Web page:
An overloaded wallet can be a pain.
Pittsburgh Post Gazette Enlarge
Is your wallet stuffed to the max? Blame it on cardmania. An aggravated sciatic nerve sent Alex Matthews to his doctor more than a decade ago.
His back pain, it turned out, was caused by prolonged periods of sitting off-balance on a stuffed wallet.
He downsized his wallet s contents, and the pain disappeared. Then, about two years ago, he stopped carrying wallets altogether because they kept tearing from strain. Now he keeps some cards at home, others in his car and the most essential few in his pockets.
When I take out all these cards and people ask me why don t I get a wallet, I just laugh, said Mr. Matthews, 47, of Homewood.
Other men have similar stories the American Chiropractic Association reports increasing complaints and many women have their own tales of wallet woe.
There s no article of clothing or fashion accessory as stressed as the wallet. Shoes take a beating and hosiery wears out quickly, but the day-in-day-out testing of the wallet puts it in a class by itself.
Most people own only one wallet, and it usually strains at the seams.
Blame it on cardmania. A generation ago, folks carried around little more than a driver s license, a medical card, and one or two credit cards. We ve become a card-carrying society, and we re running out of places to put them all.
Wallets are crammed with driver s licenses and employee identifications, insurance and club-membership cards, frequent-shopping cards, video rental, voter s ID and gift cards in addition to the normal array of debit and credit cards. Together, they re forcing owners to find other places to stow stuff such as family photos, coupons and business cards.
Many women carry wallets as large as a small clutch purse, often overfilling the many slots, compartments, and photo sleeves. Some use two wallets; others rely on the wristlets that have become popular in recent years to hold only the cards they may need for a given outing.
The situation is somewhat different for men, who tend to transport fewer cards as much out of force as necessity. Men s wallets have shown no significant increase in their modest sizes over the years, so inadequate space is an issue.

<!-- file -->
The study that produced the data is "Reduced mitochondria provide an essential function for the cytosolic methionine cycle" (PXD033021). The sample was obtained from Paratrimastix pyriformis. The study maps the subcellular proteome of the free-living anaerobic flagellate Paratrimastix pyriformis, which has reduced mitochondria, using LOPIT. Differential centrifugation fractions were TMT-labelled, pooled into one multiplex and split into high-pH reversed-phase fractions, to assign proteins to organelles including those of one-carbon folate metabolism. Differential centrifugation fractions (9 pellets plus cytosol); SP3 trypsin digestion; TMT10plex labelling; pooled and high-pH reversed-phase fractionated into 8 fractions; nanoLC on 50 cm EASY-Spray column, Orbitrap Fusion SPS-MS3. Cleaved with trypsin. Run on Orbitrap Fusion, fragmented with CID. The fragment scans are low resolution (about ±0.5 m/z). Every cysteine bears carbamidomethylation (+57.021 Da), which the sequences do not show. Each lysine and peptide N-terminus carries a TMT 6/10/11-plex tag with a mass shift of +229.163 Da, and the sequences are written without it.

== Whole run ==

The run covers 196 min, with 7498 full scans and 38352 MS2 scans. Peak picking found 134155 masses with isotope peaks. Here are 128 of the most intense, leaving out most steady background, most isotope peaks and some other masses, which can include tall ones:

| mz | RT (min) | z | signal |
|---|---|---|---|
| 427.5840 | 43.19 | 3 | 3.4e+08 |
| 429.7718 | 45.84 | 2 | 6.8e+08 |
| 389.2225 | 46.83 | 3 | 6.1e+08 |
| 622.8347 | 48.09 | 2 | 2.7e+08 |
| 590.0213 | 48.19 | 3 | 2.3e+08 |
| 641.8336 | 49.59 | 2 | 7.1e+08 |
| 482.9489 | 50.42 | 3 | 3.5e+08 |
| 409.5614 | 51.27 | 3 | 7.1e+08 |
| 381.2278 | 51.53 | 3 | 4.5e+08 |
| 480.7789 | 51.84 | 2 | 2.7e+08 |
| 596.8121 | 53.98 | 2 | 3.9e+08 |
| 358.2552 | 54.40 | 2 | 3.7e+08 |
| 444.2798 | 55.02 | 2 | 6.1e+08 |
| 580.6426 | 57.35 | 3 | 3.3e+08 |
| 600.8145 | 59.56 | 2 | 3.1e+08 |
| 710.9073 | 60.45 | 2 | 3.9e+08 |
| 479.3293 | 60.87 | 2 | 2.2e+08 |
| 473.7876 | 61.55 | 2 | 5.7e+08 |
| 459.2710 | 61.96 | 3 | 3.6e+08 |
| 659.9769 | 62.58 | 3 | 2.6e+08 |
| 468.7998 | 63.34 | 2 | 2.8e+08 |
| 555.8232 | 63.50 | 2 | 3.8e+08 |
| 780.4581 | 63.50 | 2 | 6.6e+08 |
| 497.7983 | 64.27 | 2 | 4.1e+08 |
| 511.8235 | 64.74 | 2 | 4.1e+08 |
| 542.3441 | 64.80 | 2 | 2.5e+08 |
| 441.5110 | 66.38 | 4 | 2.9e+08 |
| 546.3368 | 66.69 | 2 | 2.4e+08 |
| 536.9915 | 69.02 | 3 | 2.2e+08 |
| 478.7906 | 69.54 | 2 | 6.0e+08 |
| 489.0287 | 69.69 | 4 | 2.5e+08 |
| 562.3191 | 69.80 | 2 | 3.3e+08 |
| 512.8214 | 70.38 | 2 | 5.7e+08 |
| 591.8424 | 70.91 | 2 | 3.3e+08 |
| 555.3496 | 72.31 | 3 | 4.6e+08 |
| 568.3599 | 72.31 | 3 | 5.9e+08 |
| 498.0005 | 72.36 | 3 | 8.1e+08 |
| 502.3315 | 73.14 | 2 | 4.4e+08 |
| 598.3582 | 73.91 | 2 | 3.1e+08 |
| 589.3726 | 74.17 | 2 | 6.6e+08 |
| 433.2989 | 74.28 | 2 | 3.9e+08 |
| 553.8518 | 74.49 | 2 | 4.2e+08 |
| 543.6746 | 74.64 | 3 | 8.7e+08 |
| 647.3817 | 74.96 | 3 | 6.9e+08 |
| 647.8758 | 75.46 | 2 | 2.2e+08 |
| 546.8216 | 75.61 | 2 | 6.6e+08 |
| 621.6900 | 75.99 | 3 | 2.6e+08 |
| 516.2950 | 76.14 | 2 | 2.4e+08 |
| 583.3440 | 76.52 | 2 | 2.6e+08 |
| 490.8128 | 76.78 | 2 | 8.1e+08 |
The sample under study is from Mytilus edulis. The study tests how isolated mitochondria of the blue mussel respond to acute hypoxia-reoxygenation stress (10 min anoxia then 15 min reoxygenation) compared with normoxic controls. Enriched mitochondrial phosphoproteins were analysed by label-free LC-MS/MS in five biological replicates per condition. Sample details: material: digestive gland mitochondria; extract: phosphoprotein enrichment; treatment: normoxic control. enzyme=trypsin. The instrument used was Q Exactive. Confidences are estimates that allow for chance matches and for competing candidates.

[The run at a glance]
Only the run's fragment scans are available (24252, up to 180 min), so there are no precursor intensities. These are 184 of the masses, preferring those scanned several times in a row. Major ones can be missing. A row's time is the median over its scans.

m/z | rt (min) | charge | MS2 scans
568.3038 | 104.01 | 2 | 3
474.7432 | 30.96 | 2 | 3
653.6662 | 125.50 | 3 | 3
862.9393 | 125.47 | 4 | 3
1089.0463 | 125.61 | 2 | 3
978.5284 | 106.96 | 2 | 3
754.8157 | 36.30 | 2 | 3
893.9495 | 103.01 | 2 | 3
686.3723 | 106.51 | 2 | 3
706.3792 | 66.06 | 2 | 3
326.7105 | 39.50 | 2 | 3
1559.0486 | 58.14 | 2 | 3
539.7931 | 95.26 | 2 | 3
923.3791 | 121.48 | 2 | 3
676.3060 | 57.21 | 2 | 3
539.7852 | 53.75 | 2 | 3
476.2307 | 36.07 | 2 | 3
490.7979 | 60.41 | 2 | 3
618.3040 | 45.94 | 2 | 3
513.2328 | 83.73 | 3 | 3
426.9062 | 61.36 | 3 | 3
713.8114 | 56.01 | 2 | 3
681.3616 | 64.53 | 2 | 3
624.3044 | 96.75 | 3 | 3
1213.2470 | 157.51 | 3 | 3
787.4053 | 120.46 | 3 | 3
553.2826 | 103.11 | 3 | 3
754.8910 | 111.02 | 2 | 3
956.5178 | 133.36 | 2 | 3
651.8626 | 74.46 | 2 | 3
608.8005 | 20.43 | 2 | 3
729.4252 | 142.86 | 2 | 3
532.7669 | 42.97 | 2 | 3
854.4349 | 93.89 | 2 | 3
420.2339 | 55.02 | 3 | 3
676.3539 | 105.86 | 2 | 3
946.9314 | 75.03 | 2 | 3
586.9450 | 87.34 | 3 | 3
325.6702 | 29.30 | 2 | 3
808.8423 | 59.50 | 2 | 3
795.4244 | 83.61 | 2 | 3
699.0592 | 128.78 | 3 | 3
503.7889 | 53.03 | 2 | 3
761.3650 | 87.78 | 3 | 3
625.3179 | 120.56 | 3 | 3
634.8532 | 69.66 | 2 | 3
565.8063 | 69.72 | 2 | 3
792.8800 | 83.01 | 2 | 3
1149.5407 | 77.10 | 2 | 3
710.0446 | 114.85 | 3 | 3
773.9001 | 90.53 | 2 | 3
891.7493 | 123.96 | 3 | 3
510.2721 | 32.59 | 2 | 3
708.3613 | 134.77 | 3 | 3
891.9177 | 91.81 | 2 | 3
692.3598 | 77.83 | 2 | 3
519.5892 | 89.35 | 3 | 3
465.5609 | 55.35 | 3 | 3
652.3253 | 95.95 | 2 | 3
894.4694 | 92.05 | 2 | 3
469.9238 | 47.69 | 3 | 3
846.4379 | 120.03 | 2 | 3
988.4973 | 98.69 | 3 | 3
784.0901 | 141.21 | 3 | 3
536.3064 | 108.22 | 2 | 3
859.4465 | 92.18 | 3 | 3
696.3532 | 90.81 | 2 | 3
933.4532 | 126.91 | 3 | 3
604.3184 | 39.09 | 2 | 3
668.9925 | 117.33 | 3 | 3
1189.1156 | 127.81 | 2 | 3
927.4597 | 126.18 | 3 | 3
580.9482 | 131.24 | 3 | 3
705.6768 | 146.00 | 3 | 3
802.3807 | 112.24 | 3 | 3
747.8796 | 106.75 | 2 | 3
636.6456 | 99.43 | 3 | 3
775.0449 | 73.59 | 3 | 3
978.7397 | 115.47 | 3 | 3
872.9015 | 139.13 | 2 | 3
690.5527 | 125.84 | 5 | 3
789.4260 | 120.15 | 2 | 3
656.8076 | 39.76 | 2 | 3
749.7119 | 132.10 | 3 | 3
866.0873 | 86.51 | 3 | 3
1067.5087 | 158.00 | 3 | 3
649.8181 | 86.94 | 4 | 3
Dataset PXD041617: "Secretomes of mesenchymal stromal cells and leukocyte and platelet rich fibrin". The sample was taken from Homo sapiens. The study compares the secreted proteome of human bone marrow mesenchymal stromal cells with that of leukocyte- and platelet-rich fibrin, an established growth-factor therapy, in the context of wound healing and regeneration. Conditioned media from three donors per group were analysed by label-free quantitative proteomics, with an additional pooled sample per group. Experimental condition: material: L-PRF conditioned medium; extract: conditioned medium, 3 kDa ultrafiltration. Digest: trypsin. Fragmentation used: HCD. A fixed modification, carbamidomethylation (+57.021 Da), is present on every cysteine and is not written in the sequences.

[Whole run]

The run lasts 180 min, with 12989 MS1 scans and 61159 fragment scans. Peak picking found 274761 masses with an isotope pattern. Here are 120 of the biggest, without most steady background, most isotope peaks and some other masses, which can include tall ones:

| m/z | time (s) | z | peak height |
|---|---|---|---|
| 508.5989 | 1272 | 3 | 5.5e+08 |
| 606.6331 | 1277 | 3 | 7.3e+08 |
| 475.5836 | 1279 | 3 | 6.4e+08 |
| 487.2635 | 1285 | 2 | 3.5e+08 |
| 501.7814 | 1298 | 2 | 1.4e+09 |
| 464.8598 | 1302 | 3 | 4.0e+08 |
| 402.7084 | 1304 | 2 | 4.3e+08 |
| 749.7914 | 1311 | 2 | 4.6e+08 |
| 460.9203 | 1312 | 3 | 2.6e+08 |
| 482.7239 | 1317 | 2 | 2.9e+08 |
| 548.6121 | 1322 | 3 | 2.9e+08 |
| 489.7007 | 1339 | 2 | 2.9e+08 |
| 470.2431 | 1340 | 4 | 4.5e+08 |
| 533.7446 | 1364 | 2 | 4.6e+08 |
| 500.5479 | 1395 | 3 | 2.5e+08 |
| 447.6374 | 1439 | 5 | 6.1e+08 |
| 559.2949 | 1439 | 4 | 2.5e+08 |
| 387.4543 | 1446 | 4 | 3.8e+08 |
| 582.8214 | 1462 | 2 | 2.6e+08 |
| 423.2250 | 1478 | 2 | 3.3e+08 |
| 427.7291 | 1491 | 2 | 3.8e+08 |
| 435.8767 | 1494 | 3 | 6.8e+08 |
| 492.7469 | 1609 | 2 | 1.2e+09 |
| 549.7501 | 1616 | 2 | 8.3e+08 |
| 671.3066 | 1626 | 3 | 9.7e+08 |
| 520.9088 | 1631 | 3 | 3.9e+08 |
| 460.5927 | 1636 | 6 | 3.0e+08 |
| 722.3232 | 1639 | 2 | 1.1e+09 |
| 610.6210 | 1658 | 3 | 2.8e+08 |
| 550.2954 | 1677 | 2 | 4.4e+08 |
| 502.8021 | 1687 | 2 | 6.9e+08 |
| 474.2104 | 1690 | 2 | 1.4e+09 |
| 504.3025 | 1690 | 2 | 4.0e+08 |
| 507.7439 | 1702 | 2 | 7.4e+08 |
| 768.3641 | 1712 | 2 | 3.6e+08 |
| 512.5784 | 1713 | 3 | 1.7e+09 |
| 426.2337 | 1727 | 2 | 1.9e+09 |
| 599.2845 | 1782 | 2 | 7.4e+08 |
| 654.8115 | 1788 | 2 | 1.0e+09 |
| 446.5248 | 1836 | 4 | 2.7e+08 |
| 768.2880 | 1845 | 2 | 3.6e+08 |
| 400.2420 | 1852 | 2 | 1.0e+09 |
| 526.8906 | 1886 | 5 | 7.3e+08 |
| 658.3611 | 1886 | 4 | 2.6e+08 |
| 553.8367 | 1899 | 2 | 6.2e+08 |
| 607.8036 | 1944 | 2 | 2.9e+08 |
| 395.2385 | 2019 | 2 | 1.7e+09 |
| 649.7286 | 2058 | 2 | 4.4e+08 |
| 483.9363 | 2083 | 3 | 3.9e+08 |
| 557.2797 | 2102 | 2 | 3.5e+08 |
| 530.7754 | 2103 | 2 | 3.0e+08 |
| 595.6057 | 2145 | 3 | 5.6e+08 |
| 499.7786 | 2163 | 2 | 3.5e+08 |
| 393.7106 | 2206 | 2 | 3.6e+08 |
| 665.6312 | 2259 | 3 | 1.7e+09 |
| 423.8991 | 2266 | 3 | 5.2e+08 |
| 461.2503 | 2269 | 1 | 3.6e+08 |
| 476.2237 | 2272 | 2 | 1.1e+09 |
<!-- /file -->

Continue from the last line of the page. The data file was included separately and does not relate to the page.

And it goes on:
But there s also an aesthetic concern with a related health issue. The back-pocket bulge resulting from a stuffed wallet isn t merely unsightly and uncomfortable. Chronic sitting on it can cause pain in the butt, back, neck and leg, as well as problems for the entire musculoskeletal system.
Some guys relieve wallet pressure by leaving seldom-used cards at home, stashing others in their car, using a money clip or slipping the wallet in a front pocket.
Several companies have responded by making roomy but ultra-thin wallets, such as The Big Skinny (bigskinny.net) and the ALL-ETT (nobulges.com). For guys seeking permanent hip-pocket relief, luxury accessories brand Coach makes a sleek rectangular breast-pocket alternative.
While cardmania seems to grow as people get older perhaps no one carries more cards than a wife and mother it s an issue for young adults, too.
Cara Repasky, 19, has amassed 22 cards within the past five years and bought a new wallet a few months ago to hold them all.
It s pink and yellow and very big, very long, said the University of Pittsburgh sophomore, a summer intern at PNC Bank. I think there s more variety for women than for men, especially big-size wallets.
Some merchants are helping to ease wallet stress.
Melanie and Rich Westerfield, for example, keep frequent-buyer reward cards on file for customers at Aldo Coffee Co. The independent Mt. Lebanon shop owners began doing so as a way of learning customers names but soon realized that a direct benefit to customers was having to keep track of one fewer card.
It s worked well, said Mrs. Westerfield. Being one that was carrying a stack of cards in my wallet, I know how it affects you when you know you have this card somewhere and you can t find it, and you feel like you re giving something away.
The Block News Alliance consists of The Blade and the Pittsburgh Post-Gazette. LaMont Jones is fashion editor of the Post-Gazette.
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